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Be Prepared

According to Michael Spires, grant-seeking scientists ought not to cold-call their program officers, ring them up for the sake of small talk, or otherwise pester them. "All of that sounds like I'm discouraging researchers from calling. I'm not. I'm just encouraging you to call for the right reasons," says Spires at The Chronicle of Higher Education. So, why, when, and how should investigators contact their POs?

First, he says, it's important to seek answers elsewhere. "Check the agency's or program's Web site, review the applicable guidelines, or contact your institution's sponsored-research office," Spires says. "You'll also demonstrate that you've done your due diligence." He also suggests initiating contact by e-mail, so that the PO has a chance to "respond at their convenience, rather than trying to understand your question, give a response, and still get you off the phone in time for them to make a panel-review meeting or a pressing appointment with the director."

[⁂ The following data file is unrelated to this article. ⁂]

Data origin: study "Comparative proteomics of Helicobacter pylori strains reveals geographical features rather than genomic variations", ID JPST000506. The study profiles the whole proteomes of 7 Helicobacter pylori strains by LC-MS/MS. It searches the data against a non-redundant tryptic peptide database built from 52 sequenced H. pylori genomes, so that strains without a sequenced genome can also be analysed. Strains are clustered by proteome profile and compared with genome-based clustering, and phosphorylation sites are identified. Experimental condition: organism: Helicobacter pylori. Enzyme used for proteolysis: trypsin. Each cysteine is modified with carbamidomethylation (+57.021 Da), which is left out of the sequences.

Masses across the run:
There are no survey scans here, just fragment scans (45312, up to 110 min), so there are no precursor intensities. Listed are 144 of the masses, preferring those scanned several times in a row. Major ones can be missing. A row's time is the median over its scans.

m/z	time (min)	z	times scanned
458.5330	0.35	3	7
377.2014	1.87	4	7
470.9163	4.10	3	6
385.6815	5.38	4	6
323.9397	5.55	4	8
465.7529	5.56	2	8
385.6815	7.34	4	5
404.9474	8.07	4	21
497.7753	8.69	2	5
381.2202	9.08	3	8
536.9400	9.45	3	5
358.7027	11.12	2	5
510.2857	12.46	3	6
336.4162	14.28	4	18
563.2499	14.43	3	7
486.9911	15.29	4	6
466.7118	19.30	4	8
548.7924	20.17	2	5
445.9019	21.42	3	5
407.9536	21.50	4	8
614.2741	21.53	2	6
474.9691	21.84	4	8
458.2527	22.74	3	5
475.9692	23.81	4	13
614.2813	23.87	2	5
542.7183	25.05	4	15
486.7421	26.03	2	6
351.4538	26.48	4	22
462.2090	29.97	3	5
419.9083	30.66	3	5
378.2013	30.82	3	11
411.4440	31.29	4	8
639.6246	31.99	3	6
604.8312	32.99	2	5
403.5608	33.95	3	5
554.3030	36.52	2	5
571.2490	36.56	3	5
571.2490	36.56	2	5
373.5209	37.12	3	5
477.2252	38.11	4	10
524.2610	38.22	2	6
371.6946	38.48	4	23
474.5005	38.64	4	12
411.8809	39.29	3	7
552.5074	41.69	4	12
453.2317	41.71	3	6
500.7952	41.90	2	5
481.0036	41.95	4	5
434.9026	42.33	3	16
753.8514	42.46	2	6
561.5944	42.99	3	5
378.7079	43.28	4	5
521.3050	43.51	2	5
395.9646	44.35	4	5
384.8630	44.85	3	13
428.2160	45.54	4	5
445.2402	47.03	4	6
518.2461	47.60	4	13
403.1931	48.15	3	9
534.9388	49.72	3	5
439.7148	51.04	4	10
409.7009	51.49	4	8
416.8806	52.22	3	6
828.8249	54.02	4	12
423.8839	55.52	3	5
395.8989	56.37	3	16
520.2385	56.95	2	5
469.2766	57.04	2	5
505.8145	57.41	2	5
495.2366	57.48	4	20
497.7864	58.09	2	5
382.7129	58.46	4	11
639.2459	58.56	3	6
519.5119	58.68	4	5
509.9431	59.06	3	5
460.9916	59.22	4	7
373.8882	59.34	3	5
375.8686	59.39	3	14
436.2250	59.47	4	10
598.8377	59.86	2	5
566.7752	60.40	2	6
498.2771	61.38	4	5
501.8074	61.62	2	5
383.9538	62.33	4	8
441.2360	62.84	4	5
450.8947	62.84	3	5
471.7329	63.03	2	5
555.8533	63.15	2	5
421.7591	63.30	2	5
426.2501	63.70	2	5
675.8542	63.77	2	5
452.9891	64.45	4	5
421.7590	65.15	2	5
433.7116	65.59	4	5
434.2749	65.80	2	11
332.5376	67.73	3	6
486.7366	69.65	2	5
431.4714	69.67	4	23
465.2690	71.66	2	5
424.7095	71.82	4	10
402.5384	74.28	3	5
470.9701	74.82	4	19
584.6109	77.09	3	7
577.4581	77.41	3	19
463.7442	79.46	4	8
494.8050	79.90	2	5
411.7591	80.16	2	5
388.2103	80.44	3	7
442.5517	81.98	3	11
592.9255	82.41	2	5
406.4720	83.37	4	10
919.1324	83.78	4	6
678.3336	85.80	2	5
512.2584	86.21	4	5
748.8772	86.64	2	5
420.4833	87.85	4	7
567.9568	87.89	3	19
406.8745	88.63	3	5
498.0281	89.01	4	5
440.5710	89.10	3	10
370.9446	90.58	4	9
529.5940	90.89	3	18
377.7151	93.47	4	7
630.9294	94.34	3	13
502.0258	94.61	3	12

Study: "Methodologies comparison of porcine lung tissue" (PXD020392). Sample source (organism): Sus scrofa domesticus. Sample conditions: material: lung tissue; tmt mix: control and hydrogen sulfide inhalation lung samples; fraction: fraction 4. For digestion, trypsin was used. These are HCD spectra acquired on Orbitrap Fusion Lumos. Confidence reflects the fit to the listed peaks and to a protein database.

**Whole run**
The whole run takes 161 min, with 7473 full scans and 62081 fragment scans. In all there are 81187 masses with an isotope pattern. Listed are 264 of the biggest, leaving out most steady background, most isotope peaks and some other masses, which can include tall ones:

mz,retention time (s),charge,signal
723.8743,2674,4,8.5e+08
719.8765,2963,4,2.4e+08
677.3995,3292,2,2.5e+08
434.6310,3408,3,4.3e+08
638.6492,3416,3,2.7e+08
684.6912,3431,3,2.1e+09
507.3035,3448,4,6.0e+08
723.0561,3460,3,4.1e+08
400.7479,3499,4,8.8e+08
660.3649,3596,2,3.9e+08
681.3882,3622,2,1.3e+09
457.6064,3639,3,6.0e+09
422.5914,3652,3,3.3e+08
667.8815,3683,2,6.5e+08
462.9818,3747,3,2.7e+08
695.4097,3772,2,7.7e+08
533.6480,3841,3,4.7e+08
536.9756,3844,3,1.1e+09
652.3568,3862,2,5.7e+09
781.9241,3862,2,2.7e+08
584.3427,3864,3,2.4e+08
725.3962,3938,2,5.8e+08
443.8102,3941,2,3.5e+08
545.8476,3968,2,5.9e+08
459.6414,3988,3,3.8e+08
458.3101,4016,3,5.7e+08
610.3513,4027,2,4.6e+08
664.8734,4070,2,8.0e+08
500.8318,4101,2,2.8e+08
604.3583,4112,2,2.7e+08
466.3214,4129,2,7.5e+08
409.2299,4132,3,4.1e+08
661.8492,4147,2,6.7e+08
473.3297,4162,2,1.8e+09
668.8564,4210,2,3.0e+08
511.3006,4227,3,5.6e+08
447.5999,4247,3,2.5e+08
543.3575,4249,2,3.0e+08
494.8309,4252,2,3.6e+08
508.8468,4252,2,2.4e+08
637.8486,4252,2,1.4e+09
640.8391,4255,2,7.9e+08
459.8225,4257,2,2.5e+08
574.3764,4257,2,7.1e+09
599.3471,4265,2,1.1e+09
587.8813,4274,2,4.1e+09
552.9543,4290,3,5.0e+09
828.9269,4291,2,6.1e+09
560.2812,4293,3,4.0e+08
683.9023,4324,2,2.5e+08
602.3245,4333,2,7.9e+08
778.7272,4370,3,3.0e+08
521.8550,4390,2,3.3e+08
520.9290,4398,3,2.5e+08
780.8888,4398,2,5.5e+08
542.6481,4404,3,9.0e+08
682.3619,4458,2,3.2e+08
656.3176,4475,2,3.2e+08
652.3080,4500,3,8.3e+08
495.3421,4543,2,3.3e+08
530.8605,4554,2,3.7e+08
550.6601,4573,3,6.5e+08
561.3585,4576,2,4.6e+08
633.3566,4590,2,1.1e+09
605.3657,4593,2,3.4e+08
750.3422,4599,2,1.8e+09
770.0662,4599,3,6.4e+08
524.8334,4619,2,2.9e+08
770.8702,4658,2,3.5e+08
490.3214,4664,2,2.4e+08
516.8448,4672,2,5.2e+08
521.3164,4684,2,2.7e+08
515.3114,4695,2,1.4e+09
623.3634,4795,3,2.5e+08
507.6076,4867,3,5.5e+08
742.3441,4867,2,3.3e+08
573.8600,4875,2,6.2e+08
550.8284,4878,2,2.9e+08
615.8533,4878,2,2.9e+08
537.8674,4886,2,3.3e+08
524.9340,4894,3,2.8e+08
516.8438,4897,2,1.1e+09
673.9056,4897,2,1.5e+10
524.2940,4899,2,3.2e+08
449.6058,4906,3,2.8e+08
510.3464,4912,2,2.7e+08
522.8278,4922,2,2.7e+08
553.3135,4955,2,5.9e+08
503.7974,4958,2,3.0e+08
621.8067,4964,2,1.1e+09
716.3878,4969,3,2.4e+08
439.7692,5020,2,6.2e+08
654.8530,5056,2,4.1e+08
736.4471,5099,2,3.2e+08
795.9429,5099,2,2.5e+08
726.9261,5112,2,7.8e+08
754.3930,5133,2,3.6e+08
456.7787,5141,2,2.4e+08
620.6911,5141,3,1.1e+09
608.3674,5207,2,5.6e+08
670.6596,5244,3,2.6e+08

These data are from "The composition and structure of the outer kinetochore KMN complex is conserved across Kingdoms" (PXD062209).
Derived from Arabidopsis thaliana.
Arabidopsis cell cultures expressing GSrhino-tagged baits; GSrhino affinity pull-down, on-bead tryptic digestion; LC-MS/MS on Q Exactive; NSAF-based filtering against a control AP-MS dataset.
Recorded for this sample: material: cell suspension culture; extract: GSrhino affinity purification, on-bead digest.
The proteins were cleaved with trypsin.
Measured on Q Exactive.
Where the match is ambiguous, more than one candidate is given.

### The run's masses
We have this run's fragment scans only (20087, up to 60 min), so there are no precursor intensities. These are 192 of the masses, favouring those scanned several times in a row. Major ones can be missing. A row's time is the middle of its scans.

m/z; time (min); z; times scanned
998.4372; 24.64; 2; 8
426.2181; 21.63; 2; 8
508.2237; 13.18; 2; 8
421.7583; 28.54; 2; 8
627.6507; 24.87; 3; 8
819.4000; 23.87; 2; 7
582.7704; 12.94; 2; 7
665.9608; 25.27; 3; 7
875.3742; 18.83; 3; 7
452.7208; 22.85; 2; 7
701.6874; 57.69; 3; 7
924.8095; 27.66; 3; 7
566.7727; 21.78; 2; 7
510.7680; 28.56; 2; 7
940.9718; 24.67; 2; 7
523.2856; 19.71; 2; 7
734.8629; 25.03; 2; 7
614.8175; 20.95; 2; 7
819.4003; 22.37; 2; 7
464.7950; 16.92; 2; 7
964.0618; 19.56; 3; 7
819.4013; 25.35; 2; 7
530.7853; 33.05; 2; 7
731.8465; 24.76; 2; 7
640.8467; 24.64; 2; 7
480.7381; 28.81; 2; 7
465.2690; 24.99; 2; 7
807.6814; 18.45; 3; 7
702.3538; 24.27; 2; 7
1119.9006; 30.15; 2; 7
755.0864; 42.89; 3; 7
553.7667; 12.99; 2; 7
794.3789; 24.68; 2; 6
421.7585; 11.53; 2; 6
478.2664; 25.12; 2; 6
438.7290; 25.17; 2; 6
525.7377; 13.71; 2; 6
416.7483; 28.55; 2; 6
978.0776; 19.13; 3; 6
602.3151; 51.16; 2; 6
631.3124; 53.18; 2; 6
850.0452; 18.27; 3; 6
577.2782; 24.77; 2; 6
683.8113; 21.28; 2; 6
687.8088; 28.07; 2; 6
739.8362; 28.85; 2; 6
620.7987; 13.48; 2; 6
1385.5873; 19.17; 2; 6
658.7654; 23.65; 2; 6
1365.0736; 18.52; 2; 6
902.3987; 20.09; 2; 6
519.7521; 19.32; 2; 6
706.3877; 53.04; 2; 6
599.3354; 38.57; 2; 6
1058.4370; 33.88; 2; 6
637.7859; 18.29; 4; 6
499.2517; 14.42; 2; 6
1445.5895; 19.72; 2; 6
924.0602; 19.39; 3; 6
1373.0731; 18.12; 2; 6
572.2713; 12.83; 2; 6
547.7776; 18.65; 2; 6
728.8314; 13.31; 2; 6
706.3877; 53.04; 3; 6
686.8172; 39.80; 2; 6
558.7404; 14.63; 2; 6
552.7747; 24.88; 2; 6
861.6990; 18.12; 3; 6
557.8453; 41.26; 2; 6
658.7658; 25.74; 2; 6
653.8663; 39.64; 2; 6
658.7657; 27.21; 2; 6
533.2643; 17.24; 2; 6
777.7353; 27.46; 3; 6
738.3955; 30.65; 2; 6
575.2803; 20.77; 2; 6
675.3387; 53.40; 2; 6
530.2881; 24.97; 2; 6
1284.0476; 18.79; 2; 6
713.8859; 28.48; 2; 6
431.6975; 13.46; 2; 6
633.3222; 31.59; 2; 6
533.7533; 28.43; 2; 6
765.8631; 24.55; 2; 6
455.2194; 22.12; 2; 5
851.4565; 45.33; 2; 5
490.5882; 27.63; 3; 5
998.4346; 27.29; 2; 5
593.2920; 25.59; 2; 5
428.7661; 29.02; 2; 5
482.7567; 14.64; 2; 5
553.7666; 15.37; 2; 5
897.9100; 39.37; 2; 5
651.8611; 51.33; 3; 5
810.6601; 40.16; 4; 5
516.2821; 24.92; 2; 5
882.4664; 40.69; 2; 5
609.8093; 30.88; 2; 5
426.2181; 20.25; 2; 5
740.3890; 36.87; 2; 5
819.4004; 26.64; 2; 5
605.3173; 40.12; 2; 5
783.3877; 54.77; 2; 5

It's critical, Spires says, that researchers be as specific as possible in their requests. "Narrow the focus of the question or issue that you need resolved," he says, adding that "that becomes critical the closer you are to a program deadline."

Finally, "in today's competitive grant environment, even a little misstep can have large consequences," Spires says, so it's best to ask questions. While POs inevitably need to say 'No' from time to time, investigators can follow-up with something along the lines of "Is there a way to move to 'yes' here?" Spires says. By following this advice, he adds, "you'll then be well on your way to developing a good working relationship with your program officers, and enhancing your chances of getting your proposals approved."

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